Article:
Building » Maesteg – Our Lady and St Patrick

Maesteg – Our Lady and St Patrick

Monica Street, Maesteg, CF34 9AY

A well-detailed late Gothic Revival church on a raised site built by the Benedictines from designs by Pugin & Pugin. The church is little altered, and has good furnishings including three carved stone altars by Boulton of Cheltenham, two painted war memorials, the original oak pews and stained glass by Hardman and John Edwards.

In the 1840s large numbers of people escaping the Great Famine in Ireland arrived in South Wales. The nearest Catholic churches to Maesteg were in Cardiff and Swansea, so those living in the area had to walk considerable distances to attend Mass. Around 1852 a mission was established at Aberavon which also served Maesteg. Occasionally Mass was held in Maesteg in a private house and in the Three Horseshoes public house. Dom Edward Anselm Glassbrook OSB was appointed to the mission in 1858 and served until 1870. This was the start of a long association of the mission with the Benedictines.

From 1837-51 Edwin Wyndham-Quin, the Third Earl of Dunraven, as Baron Adare represented Glamorganshire in Parliament. He converted to Catholicism and upon his death in 1871, bequeathed a joint endowment of £2,400 to Bridgend and Maesteg and a legacy of £2,000 specifically for the construction of a church and school at Maesteg. The church, built by Dom William Price OSB and dedicated to Our Lady and St Patrick, opened on Ewenny Road on 3 November 1872.

In 1902 Dom Maurus Kelly OSB was appointed to the mission. Seeing that the church was no longer adequate for the increasing congregation and given that extension was not feasible, he purchased the present site from Mr James O’Brien for £9,300. This was occupied by a recently-constructed house, which became the presbytery. Plans for the church were drawn up by Sebastian Pugin Powell of Pugin & Pugin. The foundation stone was laid by Bishop John Hedley of Newport and Menevia on 25 June 1906 and the building was formally blessed and opened by Bishop Hedley on 12 November 1907. The school followed in 1908-9. Major donors were Mr and Mrs J. Boyd-Harvey of Tondu House, Aberkenfig, whose gift included three stone altars by Boulton & Co. of Cheltenham. Early photographs of the interior show extensive painted decoration around the high altar and chancel arch. This may date from 1919, when (according to the 1957 parish history) the church was redecorated as a memorial to parishioners who fell in the Great War.

A World War One memorial in the form of a mural in the narthex was added in the 1920s, for the 31 men of the parish killed in action.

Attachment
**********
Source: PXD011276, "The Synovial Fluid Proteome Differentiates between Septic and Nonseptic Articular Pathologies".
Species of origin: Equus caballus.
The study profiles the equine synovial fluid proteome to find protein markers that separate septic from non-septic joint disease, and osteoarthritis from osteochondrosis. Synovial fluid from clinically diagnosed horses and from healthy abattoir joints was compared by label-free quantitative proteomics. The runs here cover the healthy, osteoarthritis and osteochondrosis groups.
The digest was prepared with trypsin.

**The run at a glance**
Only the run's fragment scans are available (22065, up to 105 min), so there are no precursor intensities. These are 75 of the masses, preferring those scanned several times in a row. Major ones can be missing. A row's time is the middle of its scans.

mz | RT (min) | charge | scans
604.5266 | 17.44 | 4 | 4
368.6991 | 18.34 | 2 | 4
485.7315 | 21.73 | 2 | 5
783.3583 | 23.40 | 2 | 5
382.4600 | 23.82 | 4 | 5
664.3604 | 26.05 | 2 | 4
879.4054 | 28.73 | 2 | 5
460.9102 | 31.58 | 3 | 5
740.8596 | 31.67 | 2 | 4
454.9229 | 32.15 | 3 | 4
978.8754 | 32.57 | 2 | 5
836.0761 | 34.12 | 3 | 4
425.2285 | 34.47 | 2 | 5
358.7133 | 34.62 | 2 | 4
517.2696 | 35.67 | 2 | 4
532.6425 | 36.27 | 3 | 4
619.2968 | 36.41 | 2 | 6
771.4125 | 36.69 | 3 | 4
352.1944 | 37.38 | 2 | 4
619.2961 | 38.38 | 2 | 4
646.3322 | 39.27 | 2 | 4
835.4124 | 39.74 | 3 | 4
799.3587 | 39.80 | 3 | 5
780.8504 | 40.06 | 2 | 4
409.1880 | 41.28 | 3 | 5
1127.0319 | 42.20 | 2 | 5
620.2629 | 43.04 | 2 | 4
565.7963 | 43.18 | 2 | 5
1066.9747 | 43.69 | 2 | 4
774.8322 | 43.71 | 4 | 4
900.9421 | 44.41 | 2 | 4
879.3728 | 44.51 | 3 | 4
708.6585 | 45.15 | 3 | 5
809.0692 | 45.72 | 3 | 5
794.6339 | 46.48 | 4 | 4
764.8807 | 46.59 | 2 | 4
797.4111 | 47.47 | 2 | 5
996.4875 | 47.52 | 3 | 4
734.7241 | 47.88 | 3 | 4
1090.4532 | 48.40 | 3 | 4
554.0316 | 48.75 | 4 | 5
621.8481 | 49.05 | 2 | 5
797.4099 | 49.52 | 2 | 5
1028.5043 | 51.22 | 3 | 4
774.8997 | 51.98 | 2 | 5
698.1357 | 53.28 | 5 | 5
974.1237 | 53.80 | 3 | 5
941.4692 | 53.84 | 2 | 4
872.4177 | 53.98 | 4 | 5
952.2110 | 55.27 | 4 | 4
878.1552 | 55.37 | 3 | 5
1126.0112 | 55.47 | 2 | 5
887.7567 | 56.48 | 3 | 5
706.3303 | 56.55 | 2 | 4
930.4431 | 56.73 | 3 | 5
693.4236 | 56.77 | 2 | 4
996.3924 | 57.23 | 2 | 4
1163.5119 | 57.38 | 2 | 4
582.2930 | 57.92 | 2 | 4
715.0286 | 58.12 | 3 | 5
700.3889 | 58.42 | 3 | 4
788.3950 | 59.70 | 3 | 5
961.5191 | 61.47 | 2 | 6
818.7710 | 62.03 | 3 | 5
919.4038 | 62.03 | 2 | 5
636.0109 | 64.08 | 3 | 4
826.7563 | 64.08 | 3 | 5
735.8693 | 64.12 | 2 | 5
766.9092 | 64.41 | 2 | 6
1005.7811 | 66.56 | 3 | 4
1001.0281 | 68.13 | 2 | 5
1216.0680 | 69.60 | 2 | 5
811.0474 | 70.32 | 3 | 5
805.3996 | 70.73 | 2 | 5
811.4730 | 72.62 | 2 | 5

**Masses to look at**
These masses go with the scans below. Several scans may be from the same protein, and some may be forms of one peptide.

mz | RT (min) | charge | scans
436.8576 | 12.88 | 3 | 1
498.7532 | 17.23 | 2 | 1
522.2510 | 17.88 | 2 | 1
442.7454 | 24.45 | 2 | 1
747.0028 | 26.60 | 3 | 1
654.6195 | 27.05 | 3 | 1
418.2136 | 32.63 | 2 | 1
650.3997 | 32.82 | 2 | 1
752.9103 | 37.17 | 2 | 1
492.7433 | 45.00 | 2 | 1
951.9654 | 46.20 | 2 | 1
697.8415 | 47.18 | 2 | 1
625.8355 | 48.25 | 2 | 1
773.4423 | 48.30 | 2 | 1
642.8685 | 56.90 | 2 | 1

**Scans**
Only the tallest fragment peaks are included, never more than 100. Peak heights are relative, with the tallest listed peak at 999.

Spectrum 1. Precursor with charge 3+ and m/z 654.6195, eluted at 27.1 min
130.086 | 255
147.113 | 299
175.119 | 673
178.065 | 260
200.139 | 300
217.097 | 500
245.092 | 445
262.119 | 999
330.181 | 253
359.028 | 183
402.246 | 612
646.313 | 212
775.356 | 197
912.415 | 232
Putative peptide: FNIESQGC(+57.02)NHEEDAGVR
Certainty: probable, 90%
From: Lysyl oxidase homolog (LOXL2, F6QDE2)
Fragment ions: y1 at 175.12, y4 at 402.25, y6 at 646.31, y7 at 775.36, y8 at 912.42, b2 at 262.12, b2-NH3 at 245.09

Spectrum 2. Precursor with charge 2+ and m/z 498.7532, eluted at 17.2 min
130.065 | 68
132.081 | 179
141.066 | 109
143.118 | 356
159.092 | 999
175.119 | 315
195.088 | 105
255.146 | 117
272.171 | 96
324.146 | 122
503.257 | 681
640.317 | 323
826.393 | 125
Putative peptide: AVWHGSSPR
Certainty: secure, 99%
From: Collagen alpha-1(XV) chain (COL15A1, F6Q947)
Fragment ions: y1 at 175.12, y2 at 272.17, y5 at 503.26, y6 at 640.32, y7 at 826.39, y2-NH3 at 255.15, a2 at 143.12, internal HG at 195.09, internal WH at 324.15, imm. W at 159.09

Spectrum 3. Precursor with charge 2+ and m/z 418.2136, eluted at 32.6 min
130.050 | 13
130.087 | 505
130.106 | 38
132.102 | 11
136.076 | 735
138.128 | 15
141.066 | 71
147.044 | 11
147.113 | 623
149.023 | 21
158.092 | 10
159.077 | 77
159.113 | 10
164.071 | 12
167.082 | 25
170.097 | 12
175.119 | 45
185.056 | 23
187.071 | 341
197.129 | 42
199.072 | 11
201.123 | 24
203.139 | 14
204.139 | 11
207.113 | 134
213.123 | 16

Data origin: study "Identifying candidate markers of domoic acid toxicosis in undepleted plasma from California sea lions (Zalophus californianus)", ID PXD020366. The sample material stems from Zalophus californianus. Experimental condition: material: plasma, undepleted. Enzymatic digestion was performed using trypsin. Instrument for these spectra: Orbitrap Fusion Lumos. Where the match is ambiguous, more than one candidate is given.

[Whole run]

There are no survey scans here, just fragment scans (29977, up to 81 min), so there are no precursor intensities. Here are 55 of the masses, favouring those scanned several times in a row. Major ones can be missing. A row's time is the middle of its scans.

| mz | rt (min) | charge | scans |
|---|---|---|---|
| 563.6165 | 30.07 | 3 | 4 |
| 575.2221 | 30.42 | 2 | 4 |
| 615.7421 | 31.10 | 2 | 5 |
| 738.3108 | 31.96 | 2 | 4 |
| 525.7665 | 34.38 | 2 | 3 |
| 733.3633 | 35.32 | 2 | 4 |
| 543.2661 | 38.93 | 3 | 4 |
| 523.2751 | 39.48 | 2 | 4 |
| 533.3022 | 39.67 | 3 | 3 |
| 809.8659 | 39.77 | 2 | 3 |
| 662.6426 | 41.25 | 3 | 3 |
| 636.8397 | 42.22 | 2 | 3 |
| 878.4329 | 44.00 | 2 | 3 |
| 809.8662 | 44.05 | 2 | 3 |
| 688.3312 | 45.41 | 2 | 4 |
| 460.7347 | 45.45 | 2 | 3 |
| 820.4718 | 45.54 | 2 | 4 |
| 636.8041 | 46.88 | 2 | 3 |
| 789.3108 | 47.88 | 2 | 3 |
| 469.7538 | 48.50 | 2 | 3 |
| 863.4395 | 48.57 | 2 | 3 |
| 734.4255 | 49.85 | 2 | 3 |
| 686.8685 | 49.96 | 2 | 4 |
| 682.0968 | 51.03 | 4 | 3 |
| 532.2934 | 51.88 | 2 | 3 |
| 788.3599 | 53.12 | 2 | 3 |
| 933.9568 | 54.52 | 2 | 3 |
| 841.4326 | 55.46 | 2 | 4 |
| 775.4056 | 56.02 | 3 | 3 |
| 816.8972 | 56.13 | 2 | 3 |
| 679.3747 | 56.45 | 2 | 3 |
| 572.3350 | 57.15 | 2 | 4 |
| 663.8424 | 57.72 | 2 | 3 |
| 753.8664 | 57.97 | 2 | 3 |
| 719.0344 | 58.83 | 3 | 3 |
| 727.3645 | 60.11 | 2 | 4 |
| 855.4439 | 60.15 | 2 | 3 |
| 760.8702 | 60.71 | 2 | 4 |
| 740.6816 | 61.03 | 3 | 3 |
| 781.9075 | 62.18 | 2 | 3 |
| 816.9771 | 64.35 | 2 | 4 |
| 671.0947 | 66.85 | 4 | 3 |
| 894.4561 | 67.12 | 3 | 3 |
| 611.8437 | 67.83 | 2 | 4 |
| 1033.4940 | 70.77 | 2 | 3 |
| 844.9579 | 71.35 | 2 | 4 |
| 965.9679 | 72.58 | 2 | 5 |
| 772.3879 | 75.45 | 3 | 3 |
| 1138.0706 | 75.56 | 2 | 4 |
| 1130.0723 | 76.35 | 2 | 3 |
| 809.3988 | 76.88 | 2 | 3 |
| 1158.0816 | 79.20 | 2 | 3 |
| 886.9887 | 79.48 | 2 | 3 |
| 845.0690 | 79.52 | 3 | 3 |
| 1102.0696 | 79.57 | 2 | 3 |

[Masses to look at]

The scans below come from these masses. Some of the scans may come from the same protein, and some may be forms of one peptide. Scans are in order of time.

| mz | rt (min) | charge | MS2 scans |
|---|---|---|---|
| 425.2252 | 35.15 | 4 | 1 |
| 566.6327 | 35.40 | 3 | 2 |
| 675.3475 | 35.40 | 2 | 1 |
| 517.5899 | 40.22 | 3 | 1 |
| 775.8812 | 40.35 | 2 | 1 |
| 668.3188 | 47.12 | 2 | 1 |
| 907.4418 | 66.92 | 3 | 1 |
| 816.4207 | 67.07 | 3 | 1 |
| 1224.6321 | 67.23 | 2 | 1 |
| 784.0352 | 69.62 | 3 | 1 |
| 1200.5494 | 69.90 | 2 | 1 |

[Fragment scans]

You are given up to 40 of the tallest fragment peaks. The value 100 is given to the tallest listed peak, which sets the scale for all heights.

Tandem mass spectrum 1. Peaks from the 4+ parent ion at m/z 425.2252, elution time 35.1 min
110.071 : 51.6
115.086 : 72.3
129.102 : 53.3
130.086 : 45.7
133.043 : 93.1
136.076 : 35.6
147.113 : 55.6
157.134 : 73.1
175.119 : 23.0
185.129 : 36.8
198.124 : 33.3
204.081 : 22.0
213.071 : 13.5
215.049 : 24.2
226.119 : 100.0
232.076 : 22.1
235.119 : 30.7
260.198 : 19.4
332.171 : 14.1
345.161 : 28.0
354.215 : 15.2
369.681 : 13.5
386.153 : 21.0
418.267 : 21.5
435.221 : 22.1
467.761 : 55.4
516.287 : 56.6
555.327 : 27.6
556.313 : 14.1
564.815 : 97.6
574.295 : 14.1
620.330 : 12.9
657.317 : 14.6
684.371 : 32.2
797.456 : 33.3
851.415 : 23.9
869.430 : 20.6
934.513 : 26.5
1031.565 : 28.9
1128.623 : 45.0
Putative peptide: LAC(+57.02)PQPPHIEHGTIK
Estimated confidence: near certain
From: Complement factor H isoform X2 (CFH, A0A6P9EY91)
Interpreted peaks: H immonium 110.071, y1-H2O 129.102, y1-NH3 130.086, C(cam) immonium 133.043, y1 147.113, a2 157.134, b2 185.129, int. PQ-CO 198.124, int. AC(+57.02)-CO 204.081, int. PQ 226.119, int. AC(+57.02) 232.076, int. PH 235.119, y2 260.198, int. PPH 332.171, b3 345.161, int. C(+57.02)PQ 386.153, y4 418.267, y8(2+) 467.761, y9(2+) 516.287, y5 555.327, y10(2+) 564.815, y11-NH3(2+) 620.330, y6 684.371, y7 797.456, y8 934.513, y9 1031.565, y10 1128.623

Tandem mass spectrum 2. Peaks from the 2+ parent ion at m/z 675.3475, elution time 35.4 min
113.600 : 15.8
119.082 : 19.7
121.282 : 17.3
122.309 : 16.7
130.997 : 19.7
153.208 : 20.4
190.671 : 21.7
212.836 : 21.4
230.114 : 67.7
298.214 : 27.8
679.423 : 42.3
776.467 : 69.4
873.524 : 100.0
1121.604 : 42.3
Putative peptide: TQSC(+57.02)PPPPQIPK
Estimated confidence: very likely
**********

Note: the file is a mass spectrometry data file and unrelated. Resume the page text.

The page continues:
In 1952 the Benedictines left the parish, and it has since been served by secular priests of the Archdiocese of Cardiff. The sanctuary was reordered in 1972.


Our Lady and St Patrick’s is late Gothic Revival in style consisting of a buttressed six bay aisleless nave with projecting northwest porch, polygonal southwest baptistery, a projecting sanctuary at the east end and a projecting sacristy at the southeast corner. The church is constructed of randomly coursed, rock-faced local granite with Bath stone dressings, the roof coverings are slate. The windows consist of paired and tripled lancets in the north and south walls, plate tracery at the west end and single lancets elsewhere. The main entrance has a segmental arch with quoins, a central canopied niche with cusping between the windows containing a statue of the Virgin and Child, and is surmounted by a gabled bellcote housing one bell. A ‘cloister’ connects the sacristy with the brick-built presbytery.

Inside, the porch leads into the narthex off which is the baptistery (now a piety stall and store), beside which is a stair to the gallery. The narthex is separated by a painted timber and glazed screen, a recent addition in keeping with the church. A fine wall painting of the pieta, created as a WWI memorial located by the narthex arch and partially obscured by the frame of the screen, is probably by Hardman. A painted WWII memorial with Celtic lettering and detail (mounted on board) is located opposite. The nave is a single volume with a scissor-braced roof and painted and plastered walls (there is no sign of the painted decoration shown in early photographs). The benches are oak and original to the church. The sacristy and confessional are through the south wall at the east end. The sanctuary is raised up two steps. The high altar was donated by Mr and Mrs Boyd Harvey and is made of Yorkshire limestone with pillars of Connemara marble, gradines of Malplaquet marble and superstructure of Canadian granite. The altar has been brought forward from the retable and reredos, which have elaborate carved canopies and statues of St Benedict and St David (to the left and right) and a central pinnacled and canopied Benediction throne over a brass tabernacle. There are similar altars dedicated to Our Lady and St Patrick to the north and south of the chancel arch; they have ornate carved foliage, canopies and statuary. All three altars are by R. L. Boulton & Sons of Cheltenham. The baptismal font is now located in front of the St Patrick altar; it is octagonal with a simple carved cross detail. Stained glass includes several modern windows by John Edwards and Hardman & Co.


The church was listed Grade II in June 2023, following Taking Stock. List description at:

Text amended by AHP 23.05.24

Heritage Details

Architect: Pugin & Pugin

Original Date: 1907

Conservation Area: No

Listed Grade: Grade II